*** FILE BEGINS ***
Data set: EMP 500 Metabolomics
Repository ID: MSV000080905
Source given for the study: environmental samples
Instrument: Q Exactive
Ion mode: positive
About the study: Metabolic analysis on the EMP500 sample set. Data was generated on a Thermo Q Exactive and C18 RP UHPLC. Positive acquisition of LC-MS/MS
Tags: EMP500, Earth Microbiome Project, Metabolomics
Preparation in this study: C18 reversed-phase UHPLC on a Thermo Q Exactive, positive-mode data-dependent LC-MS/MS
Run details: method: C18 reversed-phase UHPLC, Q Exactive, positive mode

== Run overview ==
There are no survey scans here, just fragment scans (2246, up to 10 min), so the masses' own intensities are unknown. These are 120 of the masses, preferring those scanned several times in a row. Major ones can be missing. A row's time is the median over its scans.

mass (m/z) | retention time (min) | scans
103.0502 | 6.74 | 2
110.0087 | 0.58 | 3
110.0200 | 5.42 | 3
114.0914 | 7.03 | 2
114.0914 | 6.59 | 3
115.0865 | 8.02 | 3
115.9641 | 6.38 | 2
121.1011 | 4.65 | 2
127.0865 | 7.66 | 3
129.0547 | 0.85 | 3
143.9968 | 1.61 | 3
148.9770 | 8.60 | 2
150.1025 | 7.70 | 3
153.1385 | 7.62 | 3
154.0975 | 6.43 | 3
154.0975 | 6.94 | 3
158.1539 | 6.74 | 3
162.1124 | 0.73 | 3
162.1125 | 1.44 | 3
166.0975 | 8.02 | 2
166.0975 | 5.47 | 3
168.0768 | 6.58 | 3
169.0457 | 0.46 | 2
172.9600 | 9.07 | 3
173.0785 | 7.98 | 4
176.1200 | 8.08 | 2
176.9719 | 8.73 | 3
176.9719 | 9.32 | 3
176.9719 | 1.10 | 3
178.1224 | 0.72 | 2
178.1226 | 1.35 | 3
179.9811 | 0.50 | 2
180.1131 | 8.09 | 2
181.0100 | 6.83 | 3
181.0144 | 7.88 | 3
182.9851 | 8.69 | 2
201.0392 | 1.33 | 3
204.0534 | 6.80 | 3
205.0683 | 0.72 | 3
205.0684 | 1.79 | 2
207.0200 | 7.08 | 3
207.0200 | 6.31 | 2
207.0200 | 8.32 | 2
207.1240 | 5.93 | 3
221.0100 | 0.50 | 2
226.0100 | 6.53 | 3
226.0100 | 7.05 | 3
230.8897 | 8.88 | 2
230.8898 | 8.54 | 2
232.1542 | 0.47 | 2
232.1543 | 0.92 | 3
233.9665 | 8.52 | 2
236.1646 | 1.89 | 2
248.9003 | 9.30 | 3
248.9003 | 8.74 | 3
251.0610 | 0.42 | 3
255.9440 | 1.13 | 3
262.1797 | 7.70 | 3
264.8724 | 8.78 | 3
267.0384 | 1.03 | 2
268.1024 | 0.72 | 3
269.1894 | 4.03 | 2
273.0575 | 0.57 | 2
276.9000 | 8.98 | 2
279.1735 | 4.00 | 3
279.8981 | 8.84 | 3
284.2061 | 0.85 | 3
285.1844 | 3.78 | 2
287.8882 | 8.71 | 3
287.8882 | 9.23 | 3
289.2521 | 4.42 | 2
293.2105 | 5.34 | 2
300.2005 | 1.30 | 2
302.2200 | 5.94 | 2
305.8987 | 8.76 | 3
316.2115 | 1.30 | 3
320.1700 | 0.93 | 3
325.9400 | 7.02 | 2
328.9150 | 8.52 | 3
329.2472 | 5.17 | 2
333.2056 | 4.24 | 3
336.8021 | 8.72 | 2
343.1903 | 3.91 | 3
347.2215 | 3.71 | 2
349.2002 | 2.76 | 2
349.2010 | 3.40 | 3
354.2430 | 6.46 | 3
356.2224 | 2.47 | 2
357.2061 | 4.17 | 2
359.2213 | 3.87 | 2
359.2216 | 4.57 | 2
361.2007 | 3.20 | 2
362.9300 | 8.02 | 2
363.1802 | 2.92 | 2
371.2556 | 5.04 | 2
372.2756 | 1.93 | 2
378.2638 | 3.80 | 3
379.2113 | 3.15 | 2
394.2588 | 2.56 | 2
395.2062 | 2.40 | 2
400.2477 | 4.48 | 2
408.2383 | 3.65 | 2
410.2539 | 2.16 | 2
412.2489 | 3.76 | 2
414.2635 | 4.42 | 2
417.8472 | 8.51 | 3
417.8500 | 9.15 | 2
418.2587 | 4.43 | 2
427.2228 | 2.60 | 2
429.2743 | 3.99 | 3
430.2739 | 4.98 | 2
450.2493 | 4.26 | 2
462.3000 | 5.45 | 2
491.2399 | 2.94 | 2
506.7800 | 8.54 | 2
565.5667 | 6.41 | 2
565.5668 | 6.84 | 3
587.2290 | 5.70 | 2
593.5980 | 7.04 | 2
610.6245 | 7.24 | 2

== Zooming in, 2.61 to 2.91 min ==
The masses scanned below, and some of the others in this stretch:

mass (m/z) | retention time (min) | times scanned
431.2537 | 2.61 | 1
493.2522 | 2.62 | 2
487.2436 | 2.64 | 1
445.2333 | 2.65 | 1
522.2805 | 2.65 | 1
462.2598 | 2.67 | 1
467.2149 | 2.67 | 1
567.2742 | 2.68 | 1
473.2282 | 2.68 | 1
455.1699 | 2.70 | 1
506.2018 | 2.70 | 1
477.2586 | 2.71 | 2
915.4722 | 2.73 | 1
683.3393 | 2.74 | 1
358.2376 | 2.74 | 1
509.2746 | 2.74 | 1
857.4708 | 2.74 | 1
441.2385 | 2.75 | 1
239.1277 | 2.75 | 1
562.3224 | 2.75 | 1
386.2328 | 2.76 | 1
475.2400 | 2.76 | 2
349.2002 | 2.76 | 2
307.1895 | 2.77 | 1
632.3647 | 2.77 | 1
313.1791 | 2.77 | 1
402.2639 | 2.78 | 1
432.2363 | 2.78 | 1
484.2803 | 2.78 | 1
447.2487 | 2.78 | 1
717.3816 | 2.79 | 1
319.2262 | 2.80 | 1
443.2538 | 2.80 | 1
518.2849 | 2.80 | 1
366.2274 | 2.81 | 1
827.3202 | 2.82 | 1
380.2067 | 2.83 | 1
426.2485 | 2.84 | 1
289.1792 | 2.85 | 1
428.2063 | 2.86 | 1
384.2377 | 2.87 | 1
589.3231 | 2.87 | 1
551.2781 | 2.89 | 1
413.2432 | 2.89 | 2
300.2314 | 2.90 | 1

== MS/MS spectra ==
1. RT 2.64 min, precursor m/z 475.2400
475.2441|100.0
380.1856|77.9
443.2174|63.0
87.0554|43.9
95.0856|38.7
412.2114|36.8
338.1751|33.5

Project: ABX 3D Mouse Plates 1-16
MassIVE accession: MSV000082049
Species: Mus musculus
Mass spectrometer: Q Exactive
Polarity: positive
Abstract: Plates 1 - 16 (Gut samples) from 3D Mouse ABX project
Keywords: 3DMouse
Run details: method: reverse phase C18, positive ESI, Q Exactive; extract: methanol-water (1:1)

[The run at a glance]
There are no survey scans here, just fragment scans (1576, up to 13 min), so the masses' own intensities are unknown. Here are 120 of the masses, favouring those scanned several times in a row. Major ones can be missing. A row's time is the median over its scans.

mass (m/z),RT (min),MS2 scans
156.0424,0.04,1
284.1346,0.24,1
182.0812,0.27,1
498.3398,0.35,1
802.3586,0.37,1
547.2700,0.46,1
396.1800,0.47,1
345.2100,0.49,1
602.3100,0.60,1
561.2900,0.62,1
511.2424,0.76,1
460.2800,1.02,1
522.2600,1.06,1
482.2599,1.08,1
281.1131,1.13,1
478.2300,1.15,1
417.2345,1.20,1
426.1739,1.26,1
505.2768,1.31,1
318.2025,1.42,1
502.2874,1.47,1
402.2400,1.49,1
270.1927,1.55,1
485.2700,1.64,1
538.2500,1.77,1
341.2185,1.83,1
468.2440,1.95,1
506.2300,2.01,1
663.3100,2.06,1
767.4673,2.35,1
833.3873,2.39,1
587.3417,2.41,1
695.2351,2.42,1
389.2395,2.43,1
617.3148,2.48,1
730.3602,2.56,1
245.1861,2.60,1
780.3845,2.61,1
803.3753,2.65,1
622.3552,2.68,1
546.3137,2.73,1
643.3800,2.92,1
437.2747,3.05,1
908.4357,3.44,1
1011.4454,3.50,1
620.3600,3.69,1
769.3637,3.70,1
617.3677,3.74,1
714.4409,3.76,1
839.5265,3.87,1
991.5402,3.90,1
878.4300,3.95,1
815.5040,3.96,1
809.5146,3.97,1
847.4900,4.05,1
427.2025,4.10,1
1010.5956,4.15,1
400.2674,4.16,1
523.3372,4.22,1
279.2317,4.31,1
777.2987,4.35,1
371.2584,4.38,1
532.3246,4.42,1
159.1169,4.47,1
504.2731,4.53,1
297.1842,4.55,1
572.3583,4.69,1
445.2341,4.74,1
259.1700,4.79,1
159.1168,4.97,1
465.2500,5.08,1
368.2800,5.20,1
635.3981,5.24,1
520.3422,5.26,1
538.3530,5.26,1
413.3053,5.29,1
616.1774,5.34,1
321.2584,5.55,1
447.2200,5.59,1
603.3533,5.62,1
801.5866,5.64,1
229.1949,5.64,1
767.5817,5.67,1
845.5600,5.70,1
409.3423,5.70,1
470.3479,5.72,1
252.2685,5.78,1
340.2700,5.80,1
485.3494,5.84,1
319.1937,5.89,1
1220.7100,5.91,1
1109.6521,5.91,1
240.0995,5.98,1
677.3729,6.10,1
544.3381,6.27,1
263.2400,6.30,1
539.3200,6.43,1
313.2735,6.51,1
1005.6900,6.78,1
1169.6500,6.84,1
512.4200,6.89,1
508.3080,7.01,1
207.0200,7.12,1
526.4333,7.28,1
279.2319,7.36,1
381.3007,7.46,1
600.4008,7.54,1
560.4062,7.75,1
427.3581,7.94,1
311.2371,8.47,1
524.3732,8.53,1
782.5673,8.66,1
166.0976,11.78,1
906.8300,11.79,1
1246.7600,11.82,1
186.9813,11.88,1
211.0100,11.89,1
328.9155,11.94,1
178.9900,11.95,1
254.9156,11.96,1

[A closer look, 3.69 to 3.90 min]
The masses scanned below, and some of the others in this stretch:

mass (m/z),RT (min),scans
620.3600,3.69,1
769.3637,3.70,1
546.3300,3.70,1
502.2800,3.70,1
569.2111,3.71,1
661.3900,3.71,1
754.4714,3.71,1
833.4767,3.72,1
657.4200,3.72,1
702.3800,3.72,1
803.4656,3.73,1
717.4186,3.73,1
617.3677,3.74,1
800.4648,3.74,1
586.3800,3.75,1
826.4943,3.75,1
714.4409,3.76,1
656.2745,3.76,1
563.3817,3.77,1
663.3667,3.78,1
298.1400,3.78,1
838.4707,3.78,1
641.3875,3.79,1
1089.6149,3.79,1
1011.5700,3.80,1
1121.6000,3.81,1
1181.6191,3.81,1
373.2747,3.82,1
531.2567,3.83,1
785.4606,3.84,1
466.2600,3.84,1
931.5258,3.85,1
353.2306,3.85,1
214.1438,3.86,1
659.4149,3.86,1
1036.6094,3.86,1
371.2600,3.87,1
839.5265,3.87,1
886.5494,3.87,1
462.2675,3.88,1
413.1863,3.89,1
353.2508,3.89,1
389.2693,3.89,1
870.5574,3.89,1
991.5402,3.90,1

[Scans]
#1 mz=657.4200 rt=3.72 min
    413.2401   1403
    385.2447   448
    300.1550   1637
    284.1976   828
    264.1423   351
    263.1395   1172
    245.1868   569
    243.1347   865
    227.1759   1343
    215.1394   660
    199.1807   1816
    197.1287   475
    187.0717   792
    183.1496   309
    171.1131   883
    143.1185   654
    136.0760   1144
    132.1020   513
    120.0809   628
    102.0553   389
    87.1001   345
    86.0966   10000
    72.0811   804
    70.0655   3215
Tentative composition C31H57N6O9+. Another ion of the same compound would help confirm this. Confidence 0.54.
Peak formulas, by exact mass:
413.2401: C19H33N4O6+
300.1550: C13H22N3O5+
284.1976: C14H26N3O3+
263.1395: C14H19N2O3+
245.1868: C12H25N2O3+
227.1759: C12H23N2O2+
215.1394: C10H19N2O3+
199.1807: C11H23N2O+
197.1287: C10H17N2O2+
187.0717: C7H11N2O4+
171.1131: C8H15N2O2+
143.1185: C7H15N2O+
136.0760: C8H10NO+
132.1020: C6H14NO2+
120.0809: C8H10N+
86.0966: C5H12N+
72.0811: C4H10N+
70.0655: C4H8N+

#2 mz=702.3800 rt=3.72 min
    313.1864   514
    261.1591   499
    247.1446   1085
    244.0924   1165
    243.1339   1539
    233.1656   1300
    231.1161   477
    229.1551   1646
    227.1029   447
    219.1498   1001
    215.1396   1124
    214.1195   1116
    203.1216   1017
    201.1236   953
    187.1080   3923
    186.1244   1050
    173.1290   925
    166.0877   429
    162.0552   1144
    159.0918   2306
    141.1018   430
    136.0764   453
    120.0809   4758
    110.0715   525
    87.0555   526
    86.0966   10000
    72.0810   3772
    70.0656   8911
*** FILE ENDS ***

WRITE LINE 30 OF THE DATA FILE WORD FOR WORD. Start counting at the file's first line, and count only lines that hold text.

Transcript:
162.1124 | 0.73 | 3